Stuck in an Echo Chamber

Words Dave Tolnai
Date Nov 7, 2016

Unless something dreadful has happened, today should mark the end of a year-and-a-half of angst and terror that we have been referring to as “the United States Presidential Election”. I don’t know whether I should be happy, sad or scared by this, but, at the very least, tomorrow will be something new. A slightly less terrible new?  A world-shatteringly awful new? I guess we will see.

Even though I feel there is only one sane choice in this election, both sides have had their appalling moments. Unflinching ideological rigidity is never a pretty sight, and this election has created some ridiculous extremes. There’s no discussion, just blind adherence to whatever babble your camp subscribes to on a given day.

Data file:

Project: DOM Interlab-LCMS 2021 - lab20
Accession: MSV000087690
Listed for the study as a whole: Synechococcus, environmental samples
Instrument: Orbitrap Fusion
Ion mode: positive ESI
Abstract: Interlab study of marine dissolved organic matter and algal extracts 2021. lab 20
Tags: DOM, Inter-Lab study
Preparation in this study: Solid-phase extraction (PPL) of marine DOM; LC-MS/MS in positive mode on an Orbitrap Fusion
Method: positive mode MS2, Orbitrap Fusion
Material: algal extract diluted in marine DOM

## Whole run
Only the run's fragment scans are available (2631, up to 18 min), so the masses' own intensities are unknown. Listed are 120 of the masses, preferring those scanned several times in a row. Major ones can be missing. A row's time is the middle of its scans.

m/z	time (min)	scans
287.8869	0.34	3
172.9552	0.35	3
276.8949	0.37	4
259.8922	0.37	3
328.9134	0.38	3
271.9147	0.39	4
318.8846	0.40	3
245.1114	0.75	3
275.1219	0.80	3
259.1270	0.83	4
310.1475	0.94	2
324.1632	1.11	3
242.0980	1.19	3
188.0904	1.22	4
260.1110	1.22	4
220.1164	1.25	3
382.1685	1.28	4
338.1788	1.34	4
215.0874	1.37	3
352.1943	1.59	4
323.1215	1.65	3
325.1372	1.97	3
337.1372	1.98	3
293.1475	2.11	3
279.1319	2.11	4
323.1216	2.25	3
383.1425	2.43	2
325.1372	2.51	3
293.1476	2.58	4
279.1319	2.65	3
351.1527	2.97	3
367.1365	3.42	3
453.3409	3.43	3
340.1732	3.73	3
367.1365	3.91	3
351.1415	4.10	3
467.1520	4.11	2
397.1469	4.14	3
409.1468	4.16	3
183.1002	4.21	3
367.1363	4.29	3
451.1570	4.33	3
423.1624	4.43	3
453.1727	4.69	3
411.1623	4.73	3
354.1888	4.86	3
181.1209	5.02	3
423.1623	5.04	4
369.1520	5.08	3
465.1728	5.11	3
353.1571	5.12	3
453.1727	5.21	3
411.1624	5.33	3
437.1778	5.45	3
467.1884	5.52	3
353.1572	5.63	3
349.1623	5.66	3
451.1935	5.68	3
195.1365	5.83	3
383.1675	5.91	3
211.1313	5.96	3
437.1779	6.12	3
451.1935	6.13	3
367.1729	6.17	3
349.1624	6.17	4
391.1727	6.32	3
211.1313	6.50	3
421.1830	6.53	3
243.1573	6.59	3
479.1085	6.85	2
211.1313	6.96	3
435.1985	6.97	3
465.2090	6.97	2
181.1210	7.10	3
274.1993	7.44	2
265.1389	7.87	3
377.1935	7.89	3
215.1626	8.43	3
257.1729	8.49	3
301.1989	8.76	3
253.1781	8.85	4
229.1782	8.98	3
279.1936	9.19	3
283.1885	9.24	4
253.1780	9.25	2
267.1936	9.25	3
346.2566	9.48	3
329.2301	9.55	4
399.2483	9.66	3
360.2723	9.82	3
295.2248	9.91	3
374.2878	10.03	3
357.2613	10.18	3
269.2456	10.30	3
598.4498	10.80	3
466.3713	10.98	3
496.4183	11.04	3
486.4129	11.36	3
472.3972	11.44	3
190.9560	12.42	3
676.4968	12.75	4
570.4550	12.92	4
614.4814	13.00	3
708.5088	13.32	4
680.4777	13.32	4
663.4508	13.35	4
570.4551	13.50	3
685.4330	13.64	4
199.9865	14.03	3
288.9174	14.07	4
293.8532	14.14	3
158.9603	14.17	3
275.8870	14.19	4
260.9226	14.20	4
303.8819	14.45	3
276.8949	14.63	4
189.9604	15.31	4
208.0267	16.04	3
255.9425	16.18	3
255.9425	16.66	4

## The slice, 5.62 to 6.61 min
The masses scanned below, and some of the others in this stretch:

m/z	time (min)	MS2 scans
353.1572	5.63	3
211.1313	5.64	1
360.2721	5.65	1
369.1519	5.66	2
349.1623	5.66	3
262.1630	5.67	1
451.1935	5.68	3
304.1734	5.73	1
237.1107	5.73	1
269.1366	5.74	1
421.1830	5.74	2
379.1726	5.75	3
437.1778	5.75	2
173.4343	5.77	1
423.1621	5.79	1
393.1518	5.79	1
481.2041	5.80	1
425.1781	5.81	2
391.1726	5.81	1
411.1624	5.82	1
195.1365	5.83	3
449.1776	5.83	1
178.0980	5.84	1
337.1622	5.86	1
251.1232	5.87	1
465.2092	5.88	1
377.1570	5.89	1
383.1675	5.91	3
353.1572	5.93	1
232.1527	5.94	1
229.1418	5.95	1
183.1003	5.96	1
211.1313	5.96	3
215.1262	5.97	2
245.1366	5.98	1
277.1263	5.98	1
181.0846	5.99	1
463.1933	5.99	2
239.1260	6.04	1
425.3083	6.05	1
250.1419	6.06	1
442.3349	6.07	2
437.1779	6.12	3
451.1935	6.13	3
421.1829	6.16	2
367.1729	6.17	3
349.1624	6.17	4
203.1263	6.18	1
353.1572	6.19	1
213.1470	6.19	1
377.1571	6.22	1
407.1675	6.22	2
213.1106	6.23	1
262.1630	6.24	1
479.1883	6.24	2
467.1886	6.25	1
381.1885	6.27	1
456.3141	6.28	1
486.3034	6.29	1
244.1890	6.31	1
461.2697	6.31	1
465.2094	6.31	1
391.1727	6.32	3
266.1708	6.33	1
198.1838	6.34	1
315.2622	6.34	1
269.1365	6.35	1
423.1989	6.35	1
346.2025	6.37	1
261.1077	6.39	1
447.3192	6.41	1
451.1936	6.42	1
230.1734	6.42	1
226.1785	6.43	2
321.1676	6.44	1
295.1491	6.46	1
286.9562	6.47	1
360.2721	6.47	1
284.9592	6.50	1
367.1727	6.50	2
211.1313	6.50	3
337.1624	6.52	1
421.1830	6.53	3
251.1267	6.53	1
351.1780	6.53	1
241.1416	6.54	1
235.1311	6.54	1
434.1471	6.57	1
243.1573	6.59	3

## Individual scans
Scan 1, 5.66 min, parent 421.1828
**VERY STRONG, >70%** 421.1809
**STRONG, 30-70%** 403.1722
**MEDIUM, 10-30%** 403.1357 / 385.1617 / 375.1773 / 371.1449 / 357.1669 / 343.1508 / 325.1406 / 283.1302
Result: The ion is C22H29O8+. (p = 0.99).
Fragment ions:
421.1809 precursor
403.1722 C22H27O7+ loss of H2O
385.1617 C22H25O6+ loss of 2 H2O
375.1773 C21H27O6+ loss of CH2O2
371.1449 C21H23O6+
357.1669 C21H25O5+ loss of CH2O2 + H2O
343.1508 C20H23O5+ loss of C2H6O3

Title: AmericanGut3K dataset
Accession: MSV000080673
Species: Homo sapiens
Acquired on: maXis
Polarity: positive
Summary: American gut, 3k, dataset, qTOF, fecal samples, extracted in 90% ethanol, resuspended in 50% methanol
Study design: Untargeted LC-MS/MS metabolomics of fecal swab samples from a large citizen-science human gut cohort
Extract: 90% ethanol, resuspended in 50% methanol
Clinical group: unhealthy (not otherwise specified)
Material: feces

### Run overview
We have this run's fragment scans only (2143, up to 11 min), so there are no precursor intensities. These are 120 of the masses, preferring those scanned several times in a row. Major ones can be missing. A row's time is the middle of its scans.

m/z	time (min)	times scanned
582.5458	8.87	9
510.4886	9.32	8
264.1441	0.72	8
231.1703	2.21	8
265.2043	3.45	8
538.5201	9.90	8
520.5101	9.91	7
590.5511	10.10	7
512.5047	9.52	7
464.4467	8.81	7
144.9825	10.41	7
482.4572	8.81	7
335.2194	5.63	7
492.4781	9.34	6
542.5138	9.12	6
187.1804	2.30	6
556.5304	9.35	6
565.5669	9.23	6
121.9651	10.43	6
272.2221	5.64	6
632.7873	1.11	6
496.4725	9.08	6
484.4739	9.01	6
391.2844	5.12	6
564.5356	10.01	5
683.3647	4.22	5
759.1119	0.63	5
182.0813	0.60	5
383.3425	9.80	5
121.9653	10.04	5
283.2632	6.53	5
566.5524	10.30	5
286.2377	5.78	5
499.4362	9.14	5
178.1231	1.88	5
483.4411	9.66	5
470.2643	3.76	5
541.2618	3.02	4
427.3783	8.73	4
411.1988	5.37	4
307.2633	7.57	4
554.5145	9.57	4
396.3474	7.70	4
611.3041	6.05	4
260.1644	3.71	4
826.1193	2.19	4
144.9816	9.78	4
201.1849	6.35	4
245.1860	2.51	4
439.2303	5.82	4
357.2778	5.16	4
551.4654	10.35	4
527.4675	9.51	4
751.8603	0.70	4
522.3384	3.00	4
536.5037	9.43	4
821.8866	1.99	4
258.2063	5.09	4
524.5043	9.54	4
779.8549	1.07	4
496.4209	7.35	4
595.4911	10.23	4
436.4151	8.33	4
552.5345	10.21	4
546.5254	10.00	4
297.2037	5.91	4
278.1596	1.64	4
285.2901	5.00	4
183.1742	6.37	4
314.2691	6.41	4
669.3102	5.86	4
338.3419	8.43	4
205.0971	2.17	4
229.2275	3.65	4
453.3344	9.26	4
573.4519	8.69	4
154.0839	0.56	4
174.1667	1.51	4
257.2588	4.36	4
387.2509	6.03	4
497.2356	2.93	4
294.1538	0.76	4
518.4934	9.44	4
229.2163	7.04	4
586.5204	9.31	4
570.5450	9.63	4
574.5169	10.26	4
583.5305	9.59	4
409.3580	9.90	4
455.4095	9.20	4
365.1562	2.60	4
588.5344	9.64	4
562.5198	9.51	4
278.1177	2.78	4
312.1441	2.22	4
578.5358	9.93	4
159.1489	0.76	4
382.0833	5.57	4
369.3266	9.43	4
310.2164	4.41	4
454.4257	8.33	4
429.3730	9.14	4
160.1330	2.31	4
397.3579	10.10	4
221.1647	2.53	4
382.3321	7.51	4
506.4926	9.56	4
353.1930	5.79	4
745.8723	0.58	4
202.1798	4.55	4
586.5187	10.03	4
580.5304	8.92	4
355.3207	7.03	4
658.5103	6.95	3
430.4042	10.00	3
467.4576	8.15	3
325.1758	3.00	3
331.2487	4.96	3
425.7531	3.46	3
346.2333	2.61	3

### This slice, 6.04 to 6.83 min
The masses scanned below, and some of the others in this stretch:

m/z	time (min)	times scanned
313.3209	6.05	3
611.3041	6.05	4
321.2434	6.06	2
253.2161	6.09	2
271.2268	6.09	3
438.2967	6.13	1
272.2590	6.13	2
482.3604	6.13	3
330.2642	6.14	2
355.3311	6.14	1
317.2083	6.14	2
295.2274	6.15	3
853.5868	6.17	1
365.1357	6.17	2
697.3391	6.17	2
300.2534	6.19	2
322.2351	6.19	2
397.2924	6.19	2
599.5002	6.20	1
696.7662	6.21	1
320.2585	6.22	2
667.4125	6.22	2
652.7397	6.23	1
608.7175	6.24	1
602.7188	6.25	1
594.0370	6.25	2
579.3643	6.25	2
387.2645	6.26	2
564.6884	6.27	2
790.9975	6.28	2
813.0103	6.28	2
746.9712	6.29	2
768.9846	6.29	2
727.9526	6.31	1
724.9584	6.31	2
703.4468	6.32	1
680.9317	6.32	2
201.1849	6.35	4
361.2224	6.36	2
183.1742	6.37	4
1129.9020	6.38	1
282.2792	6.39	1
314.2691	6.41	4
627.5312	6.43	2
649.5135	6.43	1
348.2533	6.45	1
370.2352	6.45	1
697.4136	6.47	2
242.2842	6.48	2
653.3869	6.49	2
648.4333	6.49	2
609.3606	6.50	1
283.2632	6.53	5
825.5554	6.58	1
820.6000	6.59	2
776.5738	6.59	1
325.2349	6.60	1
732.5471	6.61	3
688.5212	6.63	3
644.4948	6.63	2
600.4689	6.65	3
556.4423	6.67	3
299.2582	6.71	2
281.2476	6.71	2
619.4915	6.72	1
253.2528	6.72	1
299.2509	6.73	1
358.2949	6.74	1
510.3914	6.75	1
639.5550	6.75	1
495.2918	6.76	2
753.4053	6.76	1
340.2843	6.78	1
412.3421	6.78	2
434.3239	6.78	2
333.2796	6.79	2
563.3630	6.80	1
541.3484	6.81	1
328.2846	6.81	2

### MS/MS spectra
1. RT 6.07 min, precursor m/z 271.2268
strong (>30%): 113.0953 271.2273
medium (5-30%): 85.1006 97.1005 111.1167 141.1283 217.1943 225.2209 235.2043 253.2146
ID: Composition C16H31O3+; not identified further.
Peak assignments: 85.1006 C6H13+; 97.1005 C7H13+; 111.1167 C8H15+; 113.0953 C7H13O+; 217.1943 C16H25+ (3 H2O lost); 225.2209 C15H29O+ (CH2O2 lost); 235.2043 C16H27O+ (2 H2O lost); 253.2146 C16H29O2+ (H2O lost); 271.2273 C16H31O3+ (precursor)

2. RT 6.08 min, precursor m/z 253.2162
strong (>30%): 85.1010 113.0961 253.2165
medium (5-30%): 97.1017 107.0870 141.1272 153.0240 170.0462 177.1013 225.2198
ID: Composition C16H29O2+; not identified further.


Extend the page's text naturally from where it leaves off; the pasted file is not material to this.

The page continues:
The nadir of this behaviour can be seen in the bafflingly ridiculous phrase “locker room talk” and the use thereof in swatting aside any and all criticism of Trump and his potty mouth/potty hands. Within days, this phrase was everywhere, repeated as if it was a well-known scientific fact on par with the theory of gravity. Nobody even bothered to develop a novel or interesting way to phrase it. Changing room banter?  Dressing room discussions?

Of course, the left is not without sin. Many left leaning online news sources have made dismissive assumptions about the average Trump voter. Even if their patron saint is a terrible human being, writing off any and all Trump voters as racist, sexist, mouth-breathers ensures that there isn’t a conversation to be had. How many people are voting Trump just for that sweet, sweet tax cut? If you write off an entire group based on what the worst of them bring to the table you don’t stand a chance of finding a middle ground with those whom you might actually be open to a conversation. They might even turn your insults into a rallying cry.*